Dingli mayor Ian Borg is thrilled to be in such a united party and tells Christian Peregin he can’t understand why some younger voters are not convinced by Labour.


Age: 26
Profession: Dingli Mayor
Residence: Dingli
Districts: 7
Status: Single

How did you end up in politics?

During this euro crisis we saw the Prime Minister and his Cabinet taking a pay rise of €500 a week

I became active in the Labour Youth Forum in 2003, when Labour chose to accept the people’s verdict on EU membership.

Two years later, I contested the local council elections and was elected mayor, a post I have held for almost eight years.

You mentioned the EU. Were you in favour of membership when Labour was against it?

Being only 17 and not even eligible to vote, I was not very active in politics.

Today I recognise that membership has been beneficial and we must work hard to make the best of it, rather than expect it to solve all our problems.

Personally, I managed to acquire hundreds of thousands of euros for projects in Dingli, among others.

Do you think you are too young to contest a general election?

That’s what they said when I became mayor at 19, but the results of the subsequent elections speak for themselves.

I think it is now time to represent the people of the district, not just Dingli.

What do you like most about your party?

After 10 years of being active in the party, I have never seen it as united as it is today.

Today people who never thought they would be in the party have joined.

The divorce referendum was a good example of where we joined forces with other movements in the country to introduce this civil right.

What do you hate about the party?

Honestly, there is nothing I can say I am uncomfortable with.

So you are not very critical of your own political party?

I am part of the administration, so if there is something annoying me I can use the internal structures of the party to air my concerns.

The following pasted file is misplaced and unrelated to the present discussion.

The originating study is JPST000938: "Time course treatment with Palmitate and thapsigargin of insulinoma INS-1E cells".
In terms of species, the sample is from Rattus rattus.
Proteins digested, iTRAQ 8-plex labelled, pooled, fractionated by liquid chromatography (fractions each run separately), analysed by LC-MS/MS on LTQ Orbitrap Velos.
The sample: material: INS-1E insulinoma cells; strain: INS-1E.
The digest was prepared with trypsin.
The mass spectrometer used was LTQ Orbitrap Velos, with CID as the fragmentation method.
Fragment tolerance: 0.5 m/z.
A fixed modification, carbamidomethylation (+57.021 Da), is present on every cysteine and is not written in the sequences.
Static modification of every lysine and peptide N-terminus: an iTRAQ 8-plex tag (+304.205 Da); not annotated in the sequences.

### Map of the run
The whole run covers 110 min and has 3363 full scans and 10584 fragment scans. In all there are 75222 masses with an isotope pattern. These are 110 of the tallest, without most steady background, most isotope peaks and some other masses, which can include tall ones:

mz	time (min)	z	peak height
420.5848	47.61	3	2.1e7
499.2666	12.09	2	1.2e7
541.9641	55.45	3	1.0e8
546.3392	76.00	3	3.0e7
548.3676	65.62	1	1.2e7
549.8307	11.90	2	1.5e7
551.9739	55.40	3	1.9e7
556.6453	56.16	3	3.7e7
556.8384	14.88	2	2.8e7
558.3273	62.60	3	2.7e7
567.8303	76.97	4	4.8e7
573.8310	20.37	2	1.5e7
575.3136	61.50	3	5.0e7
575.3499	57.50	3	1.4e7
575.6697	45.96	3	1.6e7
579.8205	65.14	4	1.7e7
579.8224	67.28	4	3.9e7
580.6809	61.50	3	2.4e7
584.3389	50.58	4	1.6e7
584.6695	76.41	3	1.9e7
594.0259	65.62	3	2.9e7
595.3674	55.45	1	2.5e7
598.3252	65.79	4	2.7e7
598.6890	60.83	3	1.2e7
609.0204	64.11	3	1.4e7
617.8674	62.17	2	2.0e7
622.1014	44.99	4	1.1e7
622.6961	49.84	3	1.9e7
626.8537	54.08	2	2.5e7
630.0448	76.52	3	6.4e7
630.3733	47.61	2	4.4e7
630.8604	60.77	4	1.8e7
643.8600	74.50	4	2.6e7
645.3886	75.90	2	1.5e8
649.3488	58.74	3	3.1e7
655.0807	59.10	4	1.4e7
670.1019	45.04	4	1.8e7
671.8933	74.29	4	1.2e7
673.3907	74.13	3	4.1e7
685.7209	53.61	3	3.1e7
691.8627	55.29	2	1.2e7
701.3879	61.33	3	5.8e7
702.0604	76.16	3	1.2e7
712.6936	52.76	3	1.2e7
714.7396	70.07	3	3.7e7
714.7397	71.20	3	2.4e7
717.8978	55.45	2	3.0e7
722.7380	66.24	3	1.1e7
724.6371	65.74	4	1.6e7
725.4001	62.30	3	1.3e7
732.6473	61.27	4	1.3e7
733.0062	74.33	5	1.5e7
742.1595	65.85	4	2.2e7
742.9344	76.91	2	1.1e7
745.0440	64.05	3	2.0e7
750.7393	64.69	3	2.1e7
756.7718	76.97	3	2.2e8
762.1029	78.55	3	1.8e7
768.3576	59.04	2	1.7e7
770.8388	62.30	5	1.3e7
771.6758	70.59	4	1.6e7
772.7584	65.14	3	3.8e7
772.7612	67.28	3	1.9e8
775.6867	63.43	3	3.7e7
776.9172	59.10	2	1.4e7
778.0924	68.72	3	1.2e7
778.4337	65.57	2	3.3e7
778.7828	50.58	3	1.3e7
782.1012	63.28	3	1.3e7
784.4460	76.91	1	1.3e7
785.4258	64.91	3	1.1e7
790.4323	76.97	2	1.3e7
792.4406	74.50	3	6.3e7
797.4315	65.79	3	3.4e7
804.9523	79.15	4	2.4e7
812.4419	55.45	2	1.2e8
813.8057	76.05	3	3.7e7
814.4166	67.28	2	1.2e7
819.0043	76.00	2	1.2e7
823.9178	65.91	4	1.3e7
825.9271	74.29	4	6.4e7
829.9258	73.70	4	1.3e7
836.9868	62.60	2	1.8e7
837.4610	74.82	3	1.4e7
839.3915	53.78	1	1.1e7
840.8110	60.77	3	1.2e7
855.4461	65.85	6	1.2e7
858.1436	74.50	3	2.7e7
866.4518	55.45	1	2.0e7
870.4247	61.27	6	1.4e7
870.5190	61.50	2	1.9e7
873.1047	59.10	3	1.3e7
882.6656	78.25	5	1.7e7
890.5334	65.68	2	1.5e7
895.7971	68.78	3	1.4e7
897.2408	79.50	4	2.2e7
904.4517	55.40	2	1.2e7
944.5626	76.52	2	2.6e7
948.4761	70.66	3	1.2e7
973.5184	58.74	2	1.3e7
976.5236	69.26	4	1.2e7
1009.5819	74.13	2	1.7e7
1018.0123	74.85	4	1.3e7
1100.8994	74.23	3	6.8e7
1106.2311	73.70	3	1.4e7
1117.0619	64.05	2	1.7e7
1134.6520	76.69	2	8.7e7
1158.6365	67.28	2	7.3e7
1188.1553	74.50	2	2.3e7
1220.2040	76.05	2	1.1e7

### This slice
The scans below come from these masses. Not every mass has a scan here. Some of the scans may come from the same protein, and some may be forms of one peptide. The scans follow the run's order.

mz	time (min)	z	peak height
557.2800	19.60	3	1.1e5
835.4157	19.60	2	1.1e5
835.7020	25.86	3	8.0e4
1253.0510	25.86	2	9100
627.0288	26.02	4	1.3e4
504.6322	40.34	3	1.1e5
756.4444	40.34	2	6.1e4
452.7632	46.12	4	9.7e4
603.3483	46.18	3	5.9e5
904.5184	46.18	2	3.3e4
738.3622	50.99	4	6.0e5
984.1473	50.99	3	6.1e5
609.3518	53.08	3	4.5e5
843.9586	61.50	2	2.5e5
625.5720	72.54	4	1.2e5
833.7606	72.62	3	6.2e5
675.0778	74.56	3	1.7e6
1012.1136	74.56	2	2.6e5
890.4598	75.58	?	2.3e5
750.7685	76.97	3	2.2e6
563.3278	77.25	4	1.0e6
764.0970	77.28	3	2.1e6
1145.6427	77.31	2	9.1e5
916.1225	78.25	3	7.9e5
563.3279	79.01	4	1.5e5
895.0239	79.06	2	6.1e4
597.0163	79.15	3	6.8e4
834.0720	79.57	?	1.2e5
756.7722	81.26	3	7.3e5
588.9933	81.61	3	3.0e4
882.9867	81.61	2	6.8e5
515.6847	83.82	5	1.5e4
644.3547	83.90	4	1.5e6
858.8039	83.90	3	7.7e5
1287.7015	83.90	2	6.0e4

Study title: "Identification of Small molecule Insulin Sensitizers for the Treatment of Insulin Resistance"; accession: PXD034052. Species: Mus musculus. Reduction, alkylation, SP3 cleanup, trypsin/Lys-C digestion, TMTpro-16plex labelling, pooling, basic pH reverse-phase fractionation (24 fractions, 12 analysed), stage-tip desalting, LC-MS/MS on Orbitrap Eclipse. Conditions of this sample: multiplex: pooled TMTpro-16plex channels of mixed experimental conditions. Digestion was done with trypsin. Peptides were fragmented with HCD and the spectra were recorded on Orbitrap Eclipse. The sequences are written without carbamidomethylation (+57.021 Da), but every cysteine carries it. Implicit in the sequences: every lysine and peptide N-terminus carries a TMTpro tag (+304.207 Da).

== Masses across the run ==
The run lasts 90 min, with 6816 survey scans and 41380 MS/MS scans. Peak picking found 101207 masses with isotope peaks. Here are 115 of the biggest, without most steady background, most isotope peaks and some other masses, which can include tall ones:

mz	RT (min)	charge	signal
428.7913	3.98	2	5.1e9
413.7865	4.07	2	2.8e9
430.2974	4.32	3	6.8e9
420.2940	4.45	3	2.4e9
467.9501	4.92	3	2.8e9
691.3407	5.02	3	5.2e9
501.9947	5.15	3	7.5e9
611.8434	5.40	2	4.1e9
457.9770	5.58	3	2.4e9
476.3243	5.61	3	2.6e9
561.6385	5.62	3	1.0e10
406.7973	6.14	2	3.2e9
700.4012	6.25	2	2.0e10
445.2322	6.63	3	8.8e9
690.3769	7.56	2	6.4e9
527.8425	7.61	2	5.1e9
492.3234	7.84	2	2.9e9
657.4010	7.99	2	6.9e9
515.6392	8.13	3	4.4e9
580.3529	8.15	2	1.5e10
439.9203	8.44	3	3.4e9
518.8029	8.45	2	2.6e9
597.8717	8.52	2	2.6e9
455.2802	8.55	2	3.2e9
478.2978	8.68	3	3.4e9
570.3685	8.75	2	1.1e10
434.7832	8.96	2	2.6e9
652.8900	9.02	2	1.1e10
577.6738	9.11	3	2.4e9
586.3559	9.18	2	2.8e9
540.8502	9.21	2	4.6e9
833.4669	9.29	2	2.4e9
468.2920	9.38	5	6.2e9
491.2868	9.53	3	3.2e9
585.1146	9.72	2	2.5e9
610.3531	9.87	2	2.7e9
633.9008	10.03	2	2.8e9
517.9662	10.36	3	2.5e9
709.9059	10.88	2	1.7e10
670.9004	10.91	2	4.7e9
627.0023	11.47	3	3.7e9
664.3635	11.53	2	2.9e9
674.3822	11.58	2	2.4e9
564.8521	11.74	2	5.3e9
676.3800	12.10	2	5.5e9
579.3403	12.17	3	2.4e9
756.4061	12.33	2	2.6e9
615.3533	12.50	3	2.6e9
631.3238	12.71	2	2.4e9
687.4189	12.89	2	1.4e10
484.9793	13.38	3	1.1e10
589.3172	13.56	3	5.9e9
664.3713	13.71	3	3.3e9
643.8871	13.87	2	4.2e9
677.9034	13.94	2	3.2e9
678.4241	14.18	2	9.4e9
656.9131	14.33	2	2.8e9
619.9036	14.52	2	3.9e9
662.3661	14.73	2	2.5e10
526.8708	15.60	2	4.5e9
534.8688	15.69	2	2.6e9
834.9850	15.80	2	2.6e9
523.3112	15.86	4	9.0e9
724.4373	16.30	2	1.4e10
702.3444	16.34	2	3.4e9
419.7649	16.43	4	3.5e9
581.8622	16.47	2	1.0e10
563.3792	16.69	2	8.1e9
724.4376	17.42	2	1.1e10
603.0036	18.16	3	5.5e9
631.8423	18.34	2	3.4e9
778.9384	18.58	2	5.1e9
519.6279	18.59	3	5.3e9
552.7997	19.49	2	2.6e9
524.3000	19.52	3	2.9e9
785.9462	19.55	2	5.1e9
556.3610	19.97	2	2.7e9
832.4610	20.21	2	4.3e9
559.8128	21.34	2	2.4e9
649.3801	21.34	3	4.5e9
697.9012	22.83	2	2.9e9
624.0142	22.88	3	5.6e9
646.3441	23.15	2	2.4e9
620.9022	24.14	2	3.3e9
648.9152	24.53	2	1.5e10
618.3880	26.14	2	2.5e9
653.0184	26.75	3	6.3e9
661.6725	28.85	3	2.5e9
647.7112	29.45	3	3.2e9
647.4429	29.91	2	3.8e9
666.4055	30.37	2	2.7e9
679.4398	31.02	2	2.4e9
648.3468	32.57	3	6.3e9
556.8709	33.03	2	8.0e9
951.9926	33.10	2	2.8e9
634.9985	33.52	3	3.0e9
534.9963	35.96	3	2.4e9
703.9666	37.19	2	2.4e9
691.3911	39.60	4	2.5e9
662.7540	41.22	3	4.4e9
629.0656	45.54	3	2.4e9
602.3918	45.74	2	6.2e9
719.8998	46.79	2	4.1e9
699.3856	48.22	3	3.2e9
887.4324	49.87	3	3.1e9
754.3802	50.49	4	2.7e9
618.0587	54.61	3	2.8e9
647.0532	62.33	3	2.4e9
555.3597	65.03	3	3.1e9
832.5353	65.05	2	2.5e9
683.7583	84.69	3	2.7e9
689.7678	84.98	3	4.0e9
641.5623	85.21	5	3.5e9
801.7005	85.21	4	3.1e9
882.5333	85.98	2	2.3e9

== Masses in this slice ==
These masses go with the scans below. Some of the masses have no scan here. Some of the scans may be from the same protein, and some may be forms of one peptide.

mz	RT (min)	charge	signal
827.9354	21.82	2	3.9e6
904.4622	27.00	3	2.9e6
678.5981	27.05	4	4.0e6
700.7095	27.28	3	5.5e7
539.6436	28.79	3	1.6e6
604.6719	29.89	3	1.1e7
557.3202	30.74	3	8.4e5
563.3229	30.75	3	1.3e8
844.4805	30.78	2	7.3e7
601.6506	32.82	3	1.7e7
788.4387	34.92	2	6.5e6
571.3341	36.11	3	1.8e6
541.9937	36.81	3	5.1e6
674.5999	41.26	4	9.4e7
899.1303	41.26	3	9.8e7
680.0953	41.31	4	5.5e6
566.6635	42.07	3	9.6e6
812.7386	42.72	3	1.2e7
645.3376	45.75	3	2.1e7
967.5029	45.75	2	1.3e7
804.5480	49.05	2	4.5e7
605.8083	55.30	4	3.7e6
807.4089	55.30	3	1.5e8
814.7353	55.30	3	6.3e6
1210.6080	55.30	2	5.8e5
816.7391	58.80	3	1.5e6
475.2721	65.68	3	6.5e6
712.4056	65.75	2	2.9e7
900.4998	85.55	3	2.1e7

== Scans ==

With whom would you have felt most comfortable: Dom Mintoff or Alfred Sant?*

I don’t think anyone is bigger than the party. Both leaders did their best when they were leaders. Mr Mintoff had the chance to govern for several years so he was able to build a social welfare state.

So would you describe yourself as a Mintoffian?

I was going to tell you about Alfred Sant. I started getting involved in the party under the leadership of Dr Sant.

I believe he was a very honest leader who has been proved right on a number of issues.

So both leaders served the role admirably. I would prefer to talk about Joseph Muscat...

Let me ask you about the past one more time. What attracted you to Labour? Didn’t the party’s past scare you away?

I read the histories of both parties. Both had glorious times and times that they should be ashamed of.

I am more interested in talking about the future.

Let’s talk about young people. Surveys show they are still leaning towards the PN and are the least convinced by Joseph Muscat. Why do you think that is?

I cannot explain it because my feedback is very different. I think our generation can see through the electoral gimmicks of the PN so I cannot understand.

Obviously we must take note of the numbers. It’s important to remember that young people like me only experienced Nationalist governments.

What are your ideas to improve education in Malta?